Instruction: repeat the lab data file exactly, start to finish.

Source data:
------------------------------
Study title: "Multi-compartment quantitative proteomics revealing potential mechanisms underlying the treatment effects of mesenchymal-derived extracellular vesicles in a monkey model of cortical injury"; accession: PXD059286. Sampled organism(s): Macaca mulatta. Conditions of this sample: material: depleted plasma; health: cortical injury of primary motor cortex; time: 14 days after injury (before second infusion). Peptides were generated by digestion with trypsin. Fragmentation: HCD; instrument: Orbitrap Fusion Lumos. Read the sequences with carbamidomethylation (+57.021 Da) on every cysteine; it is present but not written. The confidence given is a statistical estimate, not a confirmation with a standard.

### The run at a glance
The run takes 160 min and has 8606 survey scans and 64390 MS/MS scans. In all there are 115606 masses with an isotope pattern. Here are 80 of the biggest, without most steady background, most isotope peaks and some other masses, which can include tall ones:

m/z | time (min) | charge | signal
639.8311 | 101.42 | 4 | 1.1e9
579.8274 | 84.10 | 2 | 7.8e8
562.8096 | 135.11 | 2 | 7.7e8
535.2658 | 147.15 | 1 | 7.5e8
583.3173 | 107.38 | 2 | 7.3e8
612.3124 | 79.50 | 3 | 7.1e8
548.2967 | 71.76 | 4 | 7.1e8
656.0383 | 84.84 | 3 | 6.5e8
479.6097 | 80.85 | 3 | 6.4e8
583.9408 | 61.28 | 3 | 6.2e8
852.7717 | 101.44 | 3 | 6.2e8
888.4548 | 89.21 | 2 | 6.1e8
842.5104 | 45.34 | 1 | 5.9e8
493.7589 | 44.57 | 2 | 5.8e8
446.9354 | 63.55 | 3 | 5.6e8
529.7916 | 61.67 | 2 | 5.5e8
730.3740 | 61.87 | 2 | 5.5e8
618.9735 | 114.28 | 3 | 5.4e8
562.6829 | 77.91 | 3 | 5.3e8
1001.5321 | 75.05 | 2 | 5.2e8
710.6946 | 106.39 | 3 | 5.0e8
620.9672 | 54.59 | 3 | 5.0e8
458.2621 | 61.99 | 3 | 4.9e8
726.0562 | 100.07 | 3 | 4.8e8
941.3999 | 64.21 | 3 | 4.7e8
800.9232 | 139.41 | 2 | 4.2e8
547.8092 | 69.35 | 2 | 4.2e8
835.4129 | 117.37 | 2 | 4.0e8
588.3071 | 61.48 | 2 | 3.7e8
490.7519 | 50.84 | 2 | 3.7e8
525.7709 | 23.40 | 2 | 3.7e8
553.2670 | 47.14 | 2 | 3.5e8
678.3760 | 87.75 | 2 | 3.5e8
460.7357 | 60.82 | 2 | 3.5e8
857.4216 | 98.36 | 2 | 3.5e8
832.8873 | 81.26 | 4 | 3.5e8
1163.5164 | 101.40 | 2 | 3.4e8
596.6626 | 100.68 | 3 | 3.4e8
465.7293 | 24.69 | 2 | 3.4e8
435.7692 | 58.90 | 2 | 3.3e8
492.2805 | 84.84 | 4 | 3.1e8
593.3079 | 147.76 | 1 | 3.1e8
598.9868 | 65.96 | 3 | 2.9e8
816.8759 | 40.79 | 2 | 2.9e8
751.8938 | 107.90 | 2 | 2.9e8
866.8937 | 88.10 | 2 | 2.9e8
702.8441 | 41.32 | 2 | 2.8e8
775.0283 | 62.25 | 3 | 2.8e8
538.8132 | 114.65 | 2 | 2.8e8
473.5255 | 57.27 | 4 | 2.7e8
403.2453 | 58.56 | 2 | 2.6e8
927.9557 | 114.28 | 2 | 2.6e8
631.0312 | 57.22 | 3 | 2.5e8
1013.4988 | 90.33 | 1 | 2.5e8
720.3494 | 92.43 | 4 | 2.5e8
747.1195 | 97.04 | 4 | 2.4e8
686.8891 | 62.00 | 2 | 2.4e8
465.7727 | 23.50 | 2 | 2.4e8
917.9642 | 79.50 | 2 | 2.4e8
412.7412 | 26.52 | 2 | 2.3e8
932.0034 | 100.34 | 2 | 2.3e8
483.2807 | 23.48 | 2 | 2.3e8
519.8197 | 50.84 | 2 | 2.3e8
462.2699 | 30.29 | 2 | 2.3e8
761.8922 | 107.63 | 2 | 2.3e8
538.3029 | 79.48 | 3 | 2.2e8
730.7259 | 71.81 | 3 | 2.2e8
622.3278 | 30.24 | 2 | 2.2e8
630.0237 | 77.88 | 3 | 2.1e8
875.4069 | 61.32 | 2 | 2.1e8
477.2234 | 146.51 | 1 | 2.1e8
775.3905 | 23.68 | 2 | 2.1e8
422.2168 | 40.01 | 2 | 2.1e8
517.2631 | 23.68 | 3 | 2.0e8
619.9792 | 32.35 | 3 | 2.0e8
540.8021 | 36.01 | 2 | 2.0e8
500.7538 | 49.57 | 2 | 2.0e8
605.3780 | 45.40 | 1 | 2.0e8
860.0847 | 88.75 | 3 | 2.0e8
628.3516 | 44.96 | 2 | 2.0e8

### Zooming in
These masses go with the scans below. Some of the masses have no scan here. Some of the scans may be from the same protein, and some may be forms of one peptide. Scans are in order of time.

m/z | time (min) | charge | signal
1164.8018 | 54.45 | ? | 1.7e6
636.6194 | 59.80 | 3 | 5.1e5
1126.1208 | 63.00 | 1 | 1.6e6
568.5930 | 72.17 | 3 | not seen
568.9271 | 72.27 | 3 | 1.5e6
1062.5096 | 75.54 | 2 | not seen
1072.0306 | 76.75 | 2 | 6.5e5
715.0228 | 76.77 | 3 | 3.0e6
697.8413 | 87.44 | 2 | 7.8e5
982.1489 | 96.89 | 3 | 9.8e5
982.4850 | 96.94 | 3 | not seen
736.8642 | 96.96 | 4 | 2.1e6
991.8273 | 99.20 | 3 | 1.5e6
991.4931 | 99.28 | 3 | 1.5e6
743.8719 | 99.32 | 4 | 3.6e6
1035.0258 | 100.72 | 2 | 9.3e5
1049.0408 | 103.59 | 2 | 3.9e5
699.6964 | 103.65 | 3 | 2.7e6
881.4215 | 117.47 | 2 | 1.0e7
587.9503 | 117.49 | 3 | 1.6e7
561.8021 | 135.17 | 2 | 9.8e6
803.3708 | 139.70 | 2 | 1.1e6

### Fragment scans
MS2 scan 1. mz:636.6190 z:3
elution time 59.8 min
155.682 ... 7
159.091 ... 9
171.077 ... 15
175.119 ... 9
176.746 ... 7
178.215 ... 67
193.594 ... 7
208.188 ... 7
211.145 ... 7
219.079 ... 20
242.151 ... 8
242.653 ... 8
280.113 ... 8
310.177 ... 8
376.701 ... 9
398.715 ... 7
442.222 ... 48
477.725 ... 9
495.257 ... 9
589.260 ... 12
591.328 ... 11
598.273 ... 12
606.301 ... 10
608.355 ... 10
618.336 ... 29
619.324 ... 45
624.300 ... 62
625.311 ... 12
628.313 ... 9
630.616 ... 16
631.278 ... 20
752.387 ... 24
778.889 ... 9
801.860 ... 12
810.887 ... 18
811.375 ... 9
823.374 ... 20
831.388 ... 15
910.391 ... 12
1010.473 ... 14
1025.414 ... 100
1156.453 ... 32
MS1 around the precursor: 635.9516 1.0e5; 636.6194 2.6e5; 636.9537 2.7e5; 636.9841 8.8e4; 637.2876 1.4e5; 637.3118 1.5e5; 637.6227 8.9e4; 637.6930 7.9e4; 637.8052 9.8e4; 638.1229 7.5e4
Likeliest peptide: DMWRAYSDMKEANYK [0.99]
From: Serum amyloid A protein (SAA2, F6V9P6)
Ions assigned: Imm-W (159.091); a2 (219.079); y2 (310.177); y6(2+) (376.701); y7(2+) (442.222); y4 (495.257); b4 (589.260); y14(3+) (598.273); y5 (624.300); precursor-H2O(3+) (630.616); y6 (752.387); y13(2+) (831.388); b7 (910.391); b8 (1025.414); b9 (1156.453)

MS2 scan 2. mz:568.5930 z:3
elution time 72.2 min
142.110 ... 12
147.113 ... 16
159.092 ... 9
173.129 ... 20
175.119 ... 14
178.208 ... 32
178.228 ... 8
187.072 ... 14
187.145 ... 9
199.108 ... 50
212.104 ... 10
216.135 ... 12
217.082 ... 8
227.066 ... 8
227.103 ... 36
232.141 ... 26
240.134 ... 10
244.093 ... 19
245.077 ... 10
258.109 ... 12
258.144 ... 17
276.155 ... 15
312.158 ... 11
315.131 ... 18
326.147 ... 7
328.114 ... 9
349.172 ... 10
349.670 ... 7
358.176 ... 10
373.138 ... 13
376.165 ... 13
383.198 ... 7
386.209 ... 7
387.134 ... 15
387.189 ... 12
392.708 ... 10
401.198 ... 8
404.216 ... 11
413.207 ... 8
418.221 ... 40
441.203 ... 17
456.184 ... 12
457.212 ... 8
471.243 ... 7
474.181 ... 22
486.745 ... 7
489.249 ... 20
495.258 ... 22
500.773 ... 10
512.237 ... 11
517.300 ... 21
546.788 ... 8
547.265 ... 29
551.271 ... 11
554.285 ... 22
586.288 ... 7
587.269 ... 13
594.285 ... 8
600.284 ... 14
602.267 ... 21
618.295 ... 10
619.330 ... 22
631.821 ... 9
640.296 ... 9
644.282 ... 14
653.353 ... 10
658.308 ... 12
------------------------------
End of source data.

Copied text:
Study title: "Multi-compartment quantitative proteomics revealing potential mechanisms underlying the treatment effects of mesenchymal-derived extracellular vesicles in a monkey model of cortical injury"; accession: PXD059286. Sampled organism(s): Macaca mulatta. Conditions of this sample: material: depleted plasma; health: cortical injury of primary motor cortex; time: 14 days after injury (before second infusion). Peptides were generated by digestion with trypsin. Fragmentation: HCD; instrument: Orbitrap Fusion Lumos. Read the sequences with carbamidomethylation (+57.021 Da) on every cysteine; it is present but not written. The confidence given is a statistical estimate, not a confirmation with a standard.

### The run at a glance
The run takes 160 min and has 8606 survey scans and 64390 MS/MS scans. In all there are 115606 masses with an isotope pattern. Here are 80 of the biggest, without most steady background, most isotope peaks and some other masses, which can include tall ones:

m/z | time (min) | charge | signal
639.8311 | 101.42 | 4 | 1.1e9
579.8274 | 84.10 | 2 | 7.8e8
562.8096 | 135.11 | 2 | 7.7e8
535.2658 | 147.15 | 1 | 7.5e8
583.3173 | 107.38 | 2 | 7.3e8
612.3124 | 79.50 | 3 | 7.1e8
548.2967 | 71.76 | 4 | 7.1e8
656.0383 | 84.84 | 3 | 6.5e8
479.6097 | 80.85 | 3 | 6.4e8
583.9408 | 61.28 | 3 | 6.2e8
852.7717 | 101.44 | 3 | 6.2e8
888.4548 | 89.21 | 2 | 6.1e8
842.5104 | 45.34 | 1 | 5.9e8
493.7589 | 44.57 | 2 | 5.8e8
446.9354 | 63.55 | 3 | 5.6e8
529.7916 | 61.67 | 2 | 5.5e8
730.3740 | 61.87 | 2 | 5.5e8
618.9735 | 114.28 | 3 | 5.4e8
562.6829 | 77.91 | 3 | 5.3e8
1001.5321 | 75.05 | 2 | 5.2e8
710.6946 | 106.39 | 3 | 5.0e8
620.9672 | 54.59 | 3 | 5.0e8
458.2621 | 61.99 | 3 | 4.9e8
726.0562 | 100.07 | 3 | 4.8e8
941.3999 | 64.21 | 3 | 4.7e8
800.9232 | 139.41 | 2 | 4.2e8
547.8092 | 69.35 | 2 | 4.2e8
835.4129 | 117.37 | 2 | 4.0e8
588.3071 | 61.48 | 2 | 3.7e8
490.7519 | 50.84 | 2 | 3.7e8
525.7709 | 23.40 | 2 | 3.7e8
553.2670 | 47.14 | 2 | 3.5e8
678.3760 | 87.75 | 2 | 3.5e8
460.7357 | 60.82 | 2 | 3.5e8
857.4216 | 98.36 | 2 | 3.5e8
832.8873 | 81.26 | 4 | 3.5e8
1163.5164 | 101.40 | 2 | 3.4e8
596.6626 | 100.68 | 3 | 3.4e8
465.7293 | 24.69 | 2 | 3.4e8
435.7692 | 58.90 | 2 | 3.3e8
492.2805 | 84.84 | 4 | 3.1e8
593.3079 | 147.76 | 1 | 3.1e8
598.9868 | 65.96 | 3 | 2.9e8
816.8759 | 40.79 | 2 | 2.9e8
751.8938 | 107.90 | 2 | 2.9e8
866.8937 | 88.10 | 2 | 2.9e8
702.8441 | 41.32 | 2 | 2.8e8
775.0283 | 62.25 | 3 | 2.8e8
538.8132 | 114.65 | 2 | 2.8e8
473.5255 | 57.27 | 4 | 2.7e8
403.2453 | 58.56 | 2 | 2.6e8
927.9557 | 114.28 | 2 | 2.6e8
631.0312 | 57.22 | 3 | 2.5e8
1013.4988 | 90.33 | 1 | 2.5e8
720.3494 | 92.43 | 4 | 2.5e8
747.1195 | 97.04 | 4 | 2.4e8
686.8891 | 62.00 | 2 | 2.4e8
465.7727 | 23.50 | 2 | 2.4e8
917.9642 | 79.50 | 2 | 2.4e8
412.7412 | 26.52 | 2 | 2.3e8
932.0034 | 100.34 | 2 | 2.3e8
483.2807 | 23.48 | 2 | 2.3e8
519.8197 | 50.84 | 2 | 2.3e8
462.2699 | 30.29 | 2 | 2.3e8
761.8922 | 107.63 | 2 | 2.3e8
538.3029 | 79.48 | 3 | 2.2e8
730.7259 | 71.81 | 3 | 2.2e8
622.3278 | 30.24 | 2 | 2.2e8
630.0237 | 77.88 | 3 | 2.1e8
875.4069 | 61.32 | 2 | 2.1e8
477.2234 | 146.51 | 1 | 2.1e8
775.3905 | 23.68 | 2 | 2.1e8
422.2168 | 40.01 | 2 | 2.1e8
517.2631 | 23.68 | 3 | 2.0e8
619.9792 | 32.35 | 3 | 2.0e8
540.8021 | 36.01 | 2 | 2.0e8
500.7538 | 49.57 | 2 | 2.0e8
605.3780 | 45.40 | 1 | 2.0e8
860.0847 | 88.75 | 3 | 2.0e8
628.3516 | 44.96 | 2 | 2.0e8

### Zooming in
These masses go with the scans below. Some of the masses have no scan here. Some of the scans may be from the same protein, and some may be forms of one peptide. Scans are in order of time.

m/z | time (min) | charge | signal
1164.8018 | 54.45 | ? | 1.7e6
636.6194 | 59.80 | 3 | 5.1e5
1126.1208 | 63.00 | 1 | 1.6e6
568.5930 | 72.17 | 3 | not seen
568.9271 | 72.27 | 3 | 1.5e6
1062.5096 | 75.54 | 2 | not seen
1072.0306 | 76.75 | 2 | 6.5e5
715.0228 | 76.77 | 3 | 3.0e6
697.8413 | 87.44 | 2 | 7.8e5
982.1489 | 96.89 | 3 | 9.8e5
982.4850 | 96.94 | 3 | not seen
736.8642 | 96.96 | 4 | 2.1e6
991.8273 | 99.20 | 3 | 1.5e6
991.4931 | 99.28 | 3 | 1.5e6
743.8719 | 99.32 | 4 | 3.6e6
1035.0258 | 100.72 | 2 | 9.3e5
1049.0408 | 103.59 | 2 | 3.9e5
699.6964 | 103.65 | 3 | 2.7e6
881.4215 | 117.47 | 2 | 1.0e7
587.9503 | 117.49 | 3 | 1.6e7
561.8021 | 135.17 | 2 | 9.8e6
803.3708 | 139.70 | 2 | 1.1e6

### Fragment scans
MS2 scan 1. mz:636.6190 z:3
elution time 59.8 min
155.682 ... 7
159.091 ... 9
171.077 ... 15
175.119 ... 9
176.746 ... 7
178.215 ... 67
193.594 ... 7
208.188 ... 7
211.145 ... 7
219.079 ... 20
242.151 ... 8
242.653 ... 8
280.113 ... 8
310.177 ... 8
376.701 ... 9
398.715 ... 7
442.222 ... 48
477.725 ... 9
495.257 ... 9
589.260 ... 12
591.328 ... 11
598.273 ... 12
606.301 ... 10
608.355 ... 10
618.336 ... 29
619.324 ... 45
624.300 ... 62
625.311 ... 12
628.313 ... 9
630.616 ... 16
631.278 ... 20
752.387 ... 24
778.889 ... 9
801.860 ... 12
810.887 ... 18
811.375 ... 9
823.374 ... 20
831.388 ... 15
910.391 ... 12
1010.473 ... 14
1025.414 ... 100
1156.453 ... 32
MS1 around the precursor: 635.9516 1.0e5; 636.6194 2.6e5; 636.9537 2.7e5; 636.9841 8.8e4; 637.2876 1.4e5; 637.3118 1.5e5; 637.6227 8.9e4; 637.6930 7.9e4; 637.8052 9.8e4; 638.1229 7.5e4
Likeliest peptide: DMWRAYSDMKEANYK [0.99]
From: Serum amyloid A protein (SAA2, F6V9P6)
Ions assigned: Imm-W (159.091); a2 (219.079); y2 (310.177); y6(2+) (376.701); y7(2+) (442.222); y4 (495.257); b4 (589.260); y14(3+) (598.273); y5 (624.300); precursor-H2O(3+) (630.616); y6 (752.387); y13(2+) (831.388); b7 (910.391); b8 (1025.414); b9 (1156.453)

MS2 scan 2. mz:568.5930 z:3
elution time 72.2 min
142.110 ... 12
147.113 ... 16
159.092 ... 9
173.129 ... 20
175.119 ... 14
178.208 ... 32
178.228 ... 8
187.072 ... 14
187.145 ... 9
199.108 ... 50
212.104 ... 10
216.135 ... 12
217.082 ... 8
227.066 ... 8
227.103 ... 36
232.141 ... 26
240.134 ... 10
244.093 ... 19
245.077 ... 10
258.109 ... 12
258.144 ... 17
276.155 ... 15
312.158 ... 11
315.131 ... 18
326.147 ... 7
328.114 ... 9
349.172 ... 10
349.670 ... 7
358.176 ... 10
373.138 ... 13
376.165 ... 13
383.198 ... 7
386.209 ... 7
387.134 ... 15
387.189 ... 12
392.708 ... 10
401.198 ... 8
404.216 ... 11
413.207 ... 8
418.221 ... 40
441.203 ... 17
456.184 ... 12
457.212 ... 8
471.243 ... 7
474.181 ... 22
486.745 ... 7
489.249 ... 20
495.258 ... 22
500.773 ... 10
512.237 ... 11
517.300 ... 21
546.788 ... 8
547.265 ... 29
551.271 ... 11
554.285 ... 22
586.288 ... 7
587.269 ... 13
594.285 ... 8
600.284 ... 14
602.267 ... 21
618.295 ... 10
619.330 ... 22
631.821 ... 9
640.296 ... 9
644.282 ... 14
653.353 ... 10
658.308 ... 12